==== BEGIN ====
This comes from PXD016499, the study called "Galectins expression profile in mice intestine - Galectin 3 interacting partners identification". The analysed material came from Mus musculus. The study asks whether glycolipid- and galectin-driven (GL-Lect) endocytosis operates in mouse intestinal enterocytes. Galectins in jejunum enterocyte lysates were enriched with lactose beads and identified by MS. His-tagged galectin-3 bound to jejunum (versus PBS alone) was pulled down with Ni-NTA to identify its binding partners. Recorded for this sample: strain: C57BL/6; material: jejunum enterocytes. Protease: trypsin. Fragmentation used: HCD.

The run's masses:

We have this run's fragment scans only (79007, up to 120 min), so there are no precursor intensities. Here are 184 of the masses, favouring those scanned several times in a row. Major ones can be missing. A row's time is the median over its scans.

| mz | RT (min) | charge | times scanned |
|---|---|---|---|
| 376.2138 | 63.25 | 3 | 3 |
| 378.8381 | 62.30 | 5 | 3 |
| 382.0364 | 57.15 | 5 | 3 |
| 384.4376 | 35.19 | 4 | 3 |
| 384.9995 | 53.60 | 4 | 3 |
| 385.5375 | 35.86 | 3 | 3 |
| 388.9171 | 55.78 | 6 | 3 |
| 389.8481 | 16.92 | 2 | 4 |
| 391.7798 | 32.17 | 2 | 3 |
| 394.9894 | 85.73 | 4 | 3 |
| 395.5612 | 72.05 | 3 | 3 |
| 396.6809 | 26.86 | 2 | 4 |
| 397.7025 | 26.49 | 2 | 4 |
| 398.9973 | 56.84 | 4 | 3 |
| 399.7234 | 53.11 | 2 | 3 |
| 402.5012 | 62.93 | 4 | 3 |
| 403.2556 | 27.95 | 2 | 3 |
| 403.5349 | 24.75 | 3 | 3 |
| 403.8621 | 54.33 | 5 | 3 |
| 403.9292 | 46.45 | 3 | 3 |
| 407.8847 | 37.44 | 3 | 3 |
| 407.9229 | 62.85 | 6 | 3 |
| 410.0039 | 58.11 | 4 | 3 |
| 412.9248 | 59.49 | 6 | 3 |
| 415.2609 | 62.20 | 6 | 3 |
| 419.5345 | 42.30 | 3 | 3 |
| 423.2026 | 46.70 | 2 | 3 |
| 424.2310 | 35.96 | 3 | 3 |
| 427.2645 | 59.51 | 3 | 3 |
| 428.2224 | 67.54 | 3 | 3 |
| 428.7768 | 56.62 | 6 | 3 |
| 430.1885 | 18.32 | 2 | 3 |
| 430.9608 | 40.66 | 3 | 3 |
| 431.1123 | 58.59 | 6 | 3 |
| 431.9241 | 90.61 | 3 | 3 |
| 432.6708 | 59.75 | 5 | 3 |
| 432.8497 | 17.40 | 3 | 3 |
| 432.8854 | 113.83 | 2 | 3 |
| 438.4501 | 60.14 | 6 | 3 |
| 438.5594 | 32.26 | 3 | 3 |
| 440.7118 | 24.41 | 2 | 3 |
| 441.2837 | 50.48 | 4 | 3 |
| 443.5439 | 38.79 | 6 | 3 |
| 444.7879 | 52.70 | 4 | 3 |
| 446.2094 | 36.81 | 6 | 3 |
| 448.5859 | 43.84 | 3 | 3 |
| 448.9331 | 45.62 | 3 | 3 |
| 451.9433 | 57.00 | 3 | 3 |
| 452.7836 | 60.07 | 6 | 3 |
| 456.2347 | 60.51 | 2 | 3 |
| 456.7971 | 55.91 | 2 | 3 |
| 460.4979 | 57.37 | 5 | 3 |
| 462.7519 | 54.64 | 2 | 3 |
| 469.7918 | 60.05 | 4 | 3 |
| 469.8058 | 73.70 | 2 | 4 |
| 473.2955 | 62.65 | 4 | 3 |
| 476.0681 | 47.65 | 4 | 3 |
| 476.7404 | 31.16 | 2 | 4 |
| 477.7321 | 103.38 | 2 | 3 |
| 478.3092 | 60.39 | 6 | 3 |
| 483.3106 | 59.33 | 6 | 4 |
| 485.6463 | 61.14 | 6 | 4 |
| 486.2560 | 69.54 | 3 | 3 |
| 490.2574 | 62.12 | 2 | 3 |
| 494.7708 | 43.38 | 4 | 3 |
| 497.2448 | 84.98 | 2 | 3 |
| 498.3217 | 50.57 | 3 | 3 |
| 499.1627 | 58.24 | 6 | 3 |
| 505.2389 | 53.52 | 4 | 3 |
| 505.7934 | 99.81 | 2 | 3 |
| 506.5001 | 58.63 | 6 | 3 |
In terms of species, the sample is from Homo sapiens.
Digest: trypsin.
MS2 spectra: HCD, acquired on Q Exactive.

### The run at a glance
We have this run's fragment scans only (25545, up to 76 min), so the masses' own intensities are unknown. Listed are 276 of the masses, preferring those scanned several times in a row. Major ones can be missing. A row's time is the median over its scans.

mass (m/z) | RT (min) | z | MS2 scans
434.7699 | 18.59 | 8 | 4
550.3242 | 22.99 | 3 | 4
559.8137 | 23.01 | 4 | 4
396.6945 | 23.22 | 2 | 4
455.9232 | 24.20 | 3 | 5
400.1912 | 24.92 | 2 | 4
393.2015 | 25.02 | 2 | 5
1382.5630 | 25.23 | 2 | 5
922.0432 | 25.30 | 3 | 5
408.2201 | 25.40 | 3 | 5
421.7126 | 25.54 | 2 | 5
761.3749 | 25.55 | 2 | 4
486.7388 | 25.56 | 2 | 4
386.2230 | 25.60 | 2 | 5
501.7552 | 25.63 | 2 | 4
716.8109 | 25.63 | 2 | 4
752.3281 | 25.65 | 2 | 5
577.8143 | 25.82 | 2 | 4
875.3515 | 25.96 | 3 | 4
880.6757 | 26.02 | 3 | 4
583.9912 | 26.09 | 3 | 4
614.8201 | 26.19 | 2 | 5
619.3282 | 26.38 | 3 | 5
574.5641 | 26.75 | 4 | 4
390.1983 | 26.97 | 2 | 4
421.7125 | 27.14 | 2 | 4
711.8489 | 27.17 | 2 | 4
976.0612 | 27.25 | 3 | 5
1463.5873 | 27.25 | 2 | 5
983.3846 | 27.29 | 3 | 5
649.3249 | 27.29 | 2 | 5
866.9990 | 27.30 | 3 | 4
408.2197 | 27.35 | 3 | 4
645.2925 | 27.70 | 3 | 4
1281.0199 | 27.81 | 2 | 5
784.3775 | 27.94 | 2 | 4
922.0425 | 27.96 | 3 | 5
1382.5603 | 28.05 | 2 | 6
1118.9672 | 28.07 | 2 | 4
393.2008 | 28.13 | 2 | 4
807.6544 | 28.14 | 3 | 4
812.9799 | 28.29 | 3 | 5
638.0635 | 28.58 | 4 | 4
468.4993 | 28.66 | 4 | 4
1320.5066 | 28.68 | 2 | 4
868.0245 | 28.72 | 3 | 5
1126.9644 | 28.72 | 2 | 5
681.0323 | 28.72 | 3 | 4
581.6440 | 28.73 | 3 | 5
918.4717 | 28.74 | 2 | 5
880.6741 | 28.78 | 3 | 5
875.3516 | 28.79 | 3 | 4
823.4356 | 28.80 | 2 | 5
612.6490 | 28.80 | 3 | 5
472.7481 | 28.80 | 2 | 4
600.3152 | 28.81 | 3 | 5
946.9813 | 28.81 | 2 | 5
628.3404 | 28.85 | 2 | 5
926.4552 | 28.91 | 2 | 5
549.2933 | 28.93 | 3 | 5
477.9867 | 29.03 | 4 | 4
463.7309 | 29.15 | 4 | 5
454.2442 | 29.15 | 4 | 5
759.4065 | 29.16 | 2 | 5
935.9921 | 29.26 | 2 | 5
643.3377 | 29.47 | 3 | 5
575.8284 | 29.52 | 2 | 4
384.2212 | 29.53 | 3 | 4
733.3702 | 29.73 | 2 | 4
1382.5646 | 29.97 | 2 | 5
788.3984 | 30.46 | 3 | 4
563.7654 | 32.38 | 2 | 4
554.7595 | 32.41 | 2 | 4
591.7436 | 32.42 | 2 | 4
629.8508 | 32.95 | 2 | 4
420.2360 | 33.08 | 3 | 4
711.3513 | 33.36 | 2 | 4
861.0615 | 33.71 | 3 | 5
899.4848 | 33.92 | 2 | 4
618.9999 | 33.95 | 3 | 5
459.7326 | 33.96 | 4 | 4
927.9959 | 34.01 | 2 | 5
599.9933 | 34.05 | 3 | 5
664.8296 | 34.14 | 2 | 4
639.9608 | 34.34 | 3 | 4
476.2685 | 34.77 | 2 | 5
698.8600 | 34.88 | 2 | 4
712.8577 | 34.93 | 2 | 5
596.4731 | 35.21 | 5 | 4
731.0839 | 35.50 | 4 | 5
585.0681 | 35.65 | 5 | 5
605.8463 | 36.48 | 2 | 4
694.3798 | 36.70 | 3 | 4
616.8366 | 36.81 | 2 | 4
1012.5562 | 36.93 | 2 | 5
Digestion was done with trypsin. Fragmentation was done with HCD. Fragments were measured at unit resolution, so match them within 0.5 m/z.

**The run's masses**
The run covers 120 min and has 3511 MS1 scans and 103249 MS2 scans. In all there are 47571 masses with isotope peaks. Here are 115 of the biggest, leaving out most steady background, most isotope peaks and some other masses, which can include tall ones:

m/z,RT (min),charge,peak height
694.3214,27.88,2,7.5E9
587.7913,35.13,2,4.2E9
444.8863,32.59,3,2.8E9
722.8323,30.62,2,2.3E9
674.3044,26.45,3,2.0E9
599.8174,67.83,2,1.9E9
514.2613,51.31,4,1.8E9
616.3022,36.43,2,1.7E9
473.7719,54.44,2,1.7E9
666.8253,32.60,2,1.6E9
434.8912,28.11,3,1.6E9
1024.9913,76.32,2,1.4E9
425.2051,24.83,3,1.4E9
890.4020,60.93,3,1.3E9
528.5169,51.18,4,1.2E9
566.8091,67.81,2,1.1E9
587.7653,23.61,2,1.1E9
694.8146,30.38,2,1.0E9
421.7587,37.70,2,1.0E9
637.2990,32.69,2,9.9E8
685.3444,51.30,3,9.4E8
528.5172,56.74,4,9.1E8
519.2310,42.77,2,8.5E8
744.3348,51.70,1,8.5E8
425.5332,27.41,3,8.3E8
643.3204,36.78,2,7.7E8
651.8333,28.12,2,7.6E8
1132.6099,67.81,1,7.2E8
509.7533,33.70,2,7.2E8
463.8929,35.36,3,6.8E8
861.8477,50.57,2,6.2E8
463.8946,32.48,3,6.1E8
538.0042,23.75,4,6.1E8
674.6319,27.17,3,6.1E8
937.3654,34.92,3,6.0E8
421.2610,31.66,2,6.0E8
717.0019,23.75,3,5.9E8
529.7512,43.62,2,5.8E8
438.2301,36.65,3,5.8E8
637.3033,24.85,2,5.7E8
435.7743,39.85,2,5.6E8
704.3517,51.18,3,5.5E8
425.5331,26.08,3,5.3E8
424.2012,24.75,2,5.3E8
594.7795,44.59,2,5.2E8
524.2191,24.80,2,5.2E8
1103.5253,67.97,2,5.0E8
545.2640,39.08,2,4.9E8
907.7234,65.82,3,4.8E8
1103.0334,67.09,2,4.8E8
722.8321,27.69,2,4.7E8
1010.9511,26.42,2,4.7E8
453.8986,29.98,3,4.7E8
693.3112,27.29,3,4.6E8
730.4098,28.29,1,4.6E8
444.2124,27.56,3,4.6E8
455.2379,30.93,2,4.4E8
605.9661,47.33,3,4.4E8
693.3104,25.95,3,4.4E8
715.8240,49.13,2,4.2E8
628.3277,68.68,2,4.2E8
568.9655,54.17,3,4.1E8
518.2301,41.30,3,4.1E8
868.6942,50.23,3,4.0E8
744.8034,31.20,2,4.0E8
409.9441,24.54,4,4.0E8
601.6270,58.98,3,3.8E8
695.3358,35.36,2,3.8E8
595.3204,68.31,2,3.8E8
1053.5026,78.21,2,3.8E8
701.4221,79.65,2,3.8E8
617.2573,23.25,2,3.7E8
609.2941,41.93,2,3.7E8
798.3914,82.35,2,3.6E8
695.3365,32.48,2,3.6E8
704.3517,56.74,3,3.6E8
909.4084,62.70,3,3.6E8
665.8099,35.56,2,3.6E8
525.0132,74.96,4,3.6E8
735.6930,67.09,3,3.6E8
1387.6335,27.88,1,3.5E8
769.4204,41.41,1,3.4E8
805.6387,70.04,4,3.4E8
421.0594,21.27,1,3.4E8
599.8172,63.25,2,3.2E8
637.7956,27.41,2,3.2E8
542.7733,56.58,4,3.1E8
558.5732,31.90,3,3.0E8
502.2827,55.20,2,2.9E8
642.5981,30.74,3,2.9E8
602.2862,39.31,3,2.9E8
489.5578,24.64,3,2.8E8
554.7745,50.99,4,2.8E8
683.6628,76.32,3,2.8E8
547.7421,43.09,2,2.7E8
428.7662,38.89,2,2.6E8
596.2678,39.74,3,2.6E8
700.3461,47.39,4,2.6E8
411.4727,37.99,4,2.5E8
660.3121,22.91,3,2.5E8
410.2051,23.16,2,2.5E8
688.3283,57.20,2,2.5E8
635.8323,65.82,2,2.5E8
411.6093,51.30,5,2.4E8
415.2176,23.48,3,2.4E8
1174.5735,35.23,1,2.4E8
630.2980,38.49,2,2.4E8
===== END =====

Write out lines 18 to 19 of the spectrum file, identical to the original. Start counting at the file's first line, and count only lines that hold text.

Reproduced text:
| 397.7025 | 26.49 | 2 | 4 |
| 398.9973 | 56.84 | 4 | 3 |